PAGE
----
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Sheller Road annexation receives initial nod

An annexation request for 12 acres near Sheller Road to be included in the city of Sunnyside has impacted 12 neighboring parcels.

The result on Wednesday night was for initial approval by the Sunnyside Planning Commission of the acreage, owned by Robert Curfman, and the 12 additional parcels.

The majority rules when it comes to city annexation, since if one person owns more than 50 percent of the land in an annexed area then other property owners can be included in the annexation process.

Such is the case for Bill Mahaffy who owns Bill's Towing at 1710 Morgan Road and Lower Valley Auto Wrecking at 1720 Morgan.

"I would like to stay in the county given that the city has an adverse view of wrecking yards," Mahaffy told planning commissioners on Wednesday.

Mahaffy's properties would be annexed as general commercial, under the recommendation approved by commissioners, but wrecking yards are not an approved use in that category.

City Planner Jamey Ayling said Mahaffy could continue his business unless the properties were sold. At that time the new owner would need a conditional use permit. Planning Commissioner DeAnn Hochhalter said she thought the wrecking yard use could continue, even if the property was sold.

Either way, there was apparently little that Mahaffy could do to avoid being annexed. Ayling explained that not annexing Mahaffy as part of the Curfman request would result in an "island" of land in the county surrounded by properties in the city.

That, in turn, would likely mean the county boundary review board would require the city to include Mahaffy and the other landowners in order to avoid isolated non-annexed lands in the county.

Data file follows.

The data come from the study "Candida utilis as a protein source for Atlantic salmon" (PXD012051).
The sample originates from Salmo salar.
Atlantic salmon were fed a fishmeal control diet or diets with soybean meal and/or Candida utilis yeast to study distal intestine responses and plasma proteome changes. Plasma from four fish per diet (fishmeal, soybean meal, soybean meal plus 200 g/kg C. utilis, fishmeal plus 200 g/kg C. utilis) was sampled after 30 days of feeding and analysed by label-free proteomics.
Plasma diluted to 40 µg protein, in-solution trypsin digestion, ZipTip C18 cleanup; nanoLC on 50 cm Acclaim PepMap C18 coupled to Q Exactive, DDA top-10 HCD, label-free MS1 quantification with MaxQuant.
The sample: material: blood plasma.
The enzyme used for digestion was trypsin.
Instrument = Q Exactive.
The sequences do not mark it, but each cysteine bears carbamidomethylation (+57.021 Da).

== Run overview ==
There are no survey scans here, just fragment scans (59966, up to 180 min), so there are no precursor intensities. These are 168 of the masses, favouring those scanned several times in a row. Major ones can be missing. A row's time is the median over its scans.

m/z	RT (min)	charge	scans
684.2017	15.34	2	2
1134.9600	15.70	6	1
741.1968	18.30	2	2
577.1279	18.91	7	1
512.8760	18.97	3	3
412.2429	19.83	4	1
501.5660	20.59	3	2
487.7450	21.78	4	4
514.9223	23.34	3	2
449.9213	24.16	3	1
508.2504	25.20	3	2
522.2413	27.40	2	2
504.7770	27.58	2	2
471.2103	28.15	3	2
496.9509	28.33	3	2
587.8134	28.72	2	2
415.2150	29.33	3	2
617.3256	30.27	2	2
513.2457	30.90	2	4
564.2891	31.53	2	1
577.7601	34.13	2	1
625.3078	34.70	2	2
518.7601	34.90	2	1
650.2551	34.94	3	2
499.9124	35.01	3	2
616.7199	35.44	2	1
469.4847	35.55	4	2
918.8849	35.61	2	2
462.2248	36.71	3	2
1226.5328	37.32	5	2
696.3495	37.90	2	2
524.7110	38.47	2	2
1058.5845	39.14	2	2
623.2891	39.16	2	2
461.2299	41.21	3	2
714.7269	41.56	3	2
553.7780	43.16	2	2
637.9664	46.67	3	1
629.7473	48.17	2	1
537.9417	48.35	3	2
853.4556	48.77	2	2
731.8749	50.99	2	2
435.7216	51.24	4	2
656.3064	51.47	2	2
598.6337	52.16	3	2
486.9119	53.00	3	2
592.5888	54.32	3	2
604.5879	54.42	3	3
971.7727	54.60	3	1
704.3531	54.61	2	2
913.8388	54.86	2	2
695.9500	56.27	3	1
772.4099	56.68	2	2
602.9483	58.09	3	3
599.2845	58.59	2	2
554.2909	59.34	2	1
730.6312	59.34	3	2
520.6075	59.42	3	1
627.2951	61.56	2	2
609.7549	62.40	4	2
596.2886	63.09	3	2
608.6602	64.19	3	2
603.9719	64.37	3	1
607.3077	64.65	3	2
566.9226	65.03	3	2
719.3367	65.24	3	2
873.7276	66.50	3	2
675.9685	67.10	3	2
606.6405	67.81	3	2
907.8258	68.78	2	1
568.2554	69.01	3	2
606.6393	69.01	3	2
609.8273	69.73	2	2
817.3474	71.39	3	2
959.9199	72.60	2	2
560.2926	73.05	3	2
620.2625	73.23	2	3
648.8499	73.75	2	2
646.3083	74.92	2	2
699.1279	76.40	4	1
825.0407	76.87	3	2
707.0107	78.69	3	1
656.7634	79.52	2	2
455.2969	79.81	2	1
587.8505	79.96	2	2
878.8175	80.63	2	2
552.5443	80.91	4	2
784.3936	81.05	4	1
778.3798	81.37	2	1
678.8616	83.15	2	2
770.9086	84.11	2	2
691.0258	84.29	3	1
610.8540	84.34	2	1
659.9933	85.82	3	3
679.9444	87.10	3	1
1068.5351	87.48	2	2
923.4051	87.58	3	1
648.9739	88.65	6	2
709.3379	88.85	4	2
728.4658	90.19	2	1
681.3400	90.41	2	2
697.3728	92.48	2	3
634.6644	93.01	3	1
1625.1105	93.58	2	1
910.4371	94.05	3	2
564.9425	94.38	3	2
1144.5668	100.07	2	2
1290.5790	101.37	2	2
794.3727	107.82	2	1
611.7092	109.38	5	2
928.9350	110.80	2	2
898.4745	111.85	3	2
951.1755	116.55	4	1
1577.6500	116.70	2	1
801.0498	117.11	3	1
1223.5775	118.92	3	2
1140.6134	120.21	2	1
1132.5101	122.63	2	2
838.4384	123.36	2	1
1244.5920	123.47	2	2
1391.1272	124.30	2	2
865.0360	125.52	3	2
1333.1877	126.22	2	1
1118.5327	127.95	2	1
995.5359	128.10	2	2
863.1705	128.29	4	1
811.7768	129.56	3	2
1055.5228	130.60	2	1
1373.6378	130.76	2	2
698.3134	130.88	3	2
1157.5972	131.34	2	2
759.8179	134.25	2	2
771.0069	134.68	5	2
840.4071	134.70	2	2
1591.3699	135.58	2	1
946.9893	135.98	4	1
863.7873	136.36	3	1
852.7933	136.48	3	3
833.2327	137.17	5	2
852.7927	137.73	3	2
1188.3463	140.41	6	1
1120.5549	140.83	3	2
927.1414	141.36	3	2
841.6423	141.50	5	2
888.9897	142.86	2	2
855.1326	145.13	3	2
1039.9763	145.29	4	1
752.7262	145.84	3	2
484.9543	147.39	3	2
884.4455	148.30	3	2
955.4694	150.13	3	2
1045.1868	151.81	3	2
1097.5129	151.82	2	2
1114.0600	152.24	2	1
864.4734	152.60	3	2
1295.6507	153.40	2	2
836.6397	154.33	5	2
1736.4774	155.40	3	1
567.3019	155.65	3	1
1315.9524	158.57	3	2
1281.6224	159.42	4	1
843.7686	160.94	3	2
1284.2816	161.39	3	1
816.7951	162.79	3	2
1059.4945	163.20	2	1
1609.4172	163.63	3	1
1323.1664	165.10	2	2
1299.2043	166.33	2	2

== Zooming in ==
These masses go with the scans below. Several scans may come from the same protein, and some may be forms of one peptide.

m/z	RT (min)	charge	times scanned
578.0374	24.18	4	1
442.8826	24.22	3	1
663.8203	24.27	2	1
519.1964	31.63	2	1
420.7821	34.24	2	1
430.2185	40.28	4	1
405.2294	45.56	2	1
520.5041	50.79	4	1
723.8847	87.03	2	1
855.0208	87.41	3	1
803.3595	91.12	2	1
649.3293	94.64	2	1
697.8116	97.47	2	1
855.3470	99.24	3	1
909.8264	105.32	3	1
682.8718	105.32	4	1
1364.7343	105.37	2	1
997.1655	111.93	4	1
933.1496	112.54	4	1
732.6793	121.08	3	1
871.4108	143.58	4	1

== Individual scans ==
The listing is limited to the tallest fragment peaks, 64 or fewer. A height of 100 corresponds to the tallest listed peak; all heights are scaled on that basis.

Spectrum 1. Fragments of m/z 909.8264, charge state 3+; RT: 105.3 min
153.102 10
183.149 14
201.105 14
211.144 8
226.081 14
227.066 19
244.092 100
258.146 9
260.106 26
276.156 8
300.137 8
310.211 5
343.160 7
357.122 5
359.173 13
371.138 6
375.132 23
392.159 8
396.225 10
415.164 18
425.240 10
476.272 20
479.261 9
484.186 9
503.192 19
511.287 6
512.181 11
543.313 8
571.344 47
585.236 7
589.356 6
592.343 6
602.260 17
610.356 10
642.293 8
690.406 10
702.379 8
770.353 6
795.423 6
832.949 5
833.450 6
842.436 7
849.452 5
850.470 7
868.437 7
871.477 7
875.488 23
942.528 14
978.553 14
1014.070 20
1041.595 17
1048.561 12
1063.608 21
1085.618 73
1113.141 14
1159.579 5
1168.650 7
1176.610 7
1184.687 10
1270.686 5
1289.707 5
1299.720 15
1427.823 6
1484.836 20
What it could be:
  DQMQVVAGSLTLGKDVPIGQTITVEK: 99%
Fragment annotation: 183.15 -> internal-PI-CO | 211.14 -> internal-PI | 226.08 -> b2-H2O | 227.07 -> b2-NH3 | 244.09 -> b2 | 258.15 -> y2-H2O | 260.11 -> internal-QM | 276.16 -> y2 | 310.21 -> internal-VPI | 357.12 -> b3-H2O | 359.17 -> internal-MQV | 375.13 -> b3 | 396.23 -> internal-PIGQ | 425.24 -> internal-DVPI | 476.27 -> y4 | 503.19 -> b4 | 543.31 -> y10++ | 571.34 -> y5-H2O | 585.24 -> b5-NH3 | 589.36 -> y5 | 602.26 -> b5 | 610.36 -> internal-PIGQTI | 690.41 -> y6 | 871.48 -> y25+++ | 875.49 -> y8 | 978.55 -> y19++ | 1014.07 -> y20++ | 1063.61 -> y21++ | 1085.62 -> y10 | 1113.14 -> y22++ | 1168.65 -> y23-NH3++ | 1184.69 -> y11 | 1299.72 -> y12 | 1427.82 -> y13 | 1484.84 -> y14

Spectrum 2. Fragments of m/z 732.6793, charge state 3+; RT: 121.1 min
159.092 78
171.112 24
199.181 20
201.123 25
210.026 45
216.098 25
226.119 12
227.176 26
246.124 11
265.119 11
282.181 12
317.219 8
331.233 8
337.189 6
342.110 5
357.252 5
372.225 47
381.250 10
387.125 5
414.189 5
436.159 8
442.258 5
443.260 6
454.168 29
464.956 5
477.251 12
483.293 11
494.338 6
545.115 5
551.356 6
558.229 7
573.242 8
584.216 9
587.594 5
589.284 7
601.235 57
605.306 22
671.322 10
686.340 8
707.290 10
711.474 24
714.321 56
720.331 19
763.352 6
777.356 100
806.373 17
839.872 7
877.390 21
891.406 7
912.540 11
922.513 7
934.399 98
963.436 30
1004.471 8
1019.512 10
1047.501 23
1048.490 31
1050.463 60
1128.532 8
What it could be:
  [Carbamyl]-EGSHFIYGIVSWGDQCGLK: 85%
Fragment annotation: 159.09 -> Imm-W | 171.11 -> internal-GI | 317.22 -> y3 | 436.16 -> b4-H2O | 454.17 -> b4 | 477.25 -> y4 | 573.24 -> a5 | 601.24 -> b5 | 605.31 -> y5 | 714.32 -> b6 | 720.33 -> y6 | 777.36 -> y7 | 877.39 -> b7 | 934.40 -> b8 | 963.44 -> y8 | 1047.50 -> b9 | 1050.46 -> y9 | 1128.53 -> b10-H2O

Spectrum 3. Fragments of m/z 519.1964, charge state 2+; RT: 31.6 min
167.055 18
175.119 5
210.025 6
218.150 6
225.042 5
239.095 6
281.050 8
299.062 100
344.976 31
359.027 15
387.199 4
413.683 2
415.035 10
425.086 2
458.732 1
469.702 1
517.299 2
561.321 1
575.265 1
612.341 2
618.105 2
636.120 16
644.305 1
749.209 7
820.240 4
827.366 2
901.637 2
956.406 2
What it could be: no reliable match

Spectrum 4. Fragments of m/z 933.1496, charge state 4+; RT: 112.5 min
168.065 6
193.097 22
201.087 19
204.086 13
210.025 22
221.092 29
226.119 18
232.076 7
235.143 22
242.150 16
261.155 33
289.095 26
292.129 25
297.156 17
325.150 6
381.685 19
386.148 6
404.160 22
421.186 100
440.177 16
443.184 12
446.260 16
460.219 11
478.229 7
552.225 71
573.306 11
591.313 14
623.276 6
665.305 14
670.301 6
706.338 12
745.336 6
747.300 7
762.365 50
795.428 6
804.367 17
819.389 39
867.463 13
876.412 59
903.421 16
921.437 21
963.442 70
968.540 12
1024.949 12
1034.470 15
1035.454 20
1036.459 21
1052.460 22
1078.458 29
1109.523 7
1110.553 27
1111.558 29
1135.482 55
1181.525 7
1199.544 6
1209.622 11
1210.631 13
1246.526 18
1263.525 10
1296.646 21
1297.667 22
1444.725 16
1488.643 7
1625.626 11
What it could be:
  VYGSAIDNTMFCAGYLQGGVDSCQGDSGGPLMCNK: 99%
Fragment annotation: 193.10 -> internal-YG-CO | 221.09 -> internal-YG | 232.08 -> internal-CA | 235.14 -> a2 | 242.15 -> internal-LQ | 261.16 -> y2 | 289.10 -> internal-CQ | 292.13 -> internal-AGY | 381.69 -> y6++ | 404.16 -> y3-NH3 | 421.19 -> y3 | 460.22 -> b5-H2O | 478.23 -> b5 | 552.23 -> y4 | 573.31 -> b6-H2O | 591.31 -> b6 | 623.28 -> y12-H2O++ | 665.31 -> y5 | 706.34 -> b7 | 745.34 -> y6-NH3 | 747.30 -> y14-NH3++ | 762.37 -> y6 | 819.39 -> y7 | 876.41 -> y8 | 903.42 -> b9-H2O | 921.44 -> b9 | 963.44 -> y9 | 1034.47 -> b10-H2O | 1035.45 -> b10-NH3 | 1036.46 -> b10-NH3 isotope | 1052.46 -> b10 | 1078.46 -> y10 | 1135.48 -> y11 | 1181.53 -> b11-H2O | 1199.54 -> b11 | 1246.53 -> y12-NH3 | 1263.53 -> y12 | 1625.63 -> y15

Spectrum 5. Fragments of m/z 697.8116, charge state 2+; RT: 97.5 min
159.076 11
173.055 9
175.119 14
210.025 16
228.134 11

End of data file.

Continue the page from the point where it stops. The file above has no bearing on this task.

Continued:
Planning commissioners noted there are safety concerns for isolated non-annexed properties surrounded by the city. He explained that in event of an emergency aid call there could be some confusion and delayed response time.

After the boundary review board reviews the planning commission's annexation recommendation it will come back to the city council for action. Ayling said the entire annexation process will take at least four or five months.

Resident Sam Cantu asked what would be the impact on his church at Morgan Road since it is among the properties eyed for annexation along with the Curfman properties.

Ayling assured Cantu and Mahaffy they could keep their existing septic and well systems until they break down. At that time their properties would have to be converted to city sewer and water if they are within 300 feet of a sewer line.

"Just because you're being annexed doesn't mean we're going to make you abandon your existing system," Ayling said.

But the thought of potential expense for eventual water and sewer improvements and land use uncertainties caused Melvin Schwisow to decline the city's offer to annex his land at 1991 Sheller Road.

Schwisow's property lies just outside of the Curfman annexation area, but Hochhalter said she would like to have seen the area annexed.

"You know in time that's going to happen," she told Schwisow. He agreed that it's only a matter of time until annexation impacts his property, but maintained, "As long as we're happy where we are why change it?"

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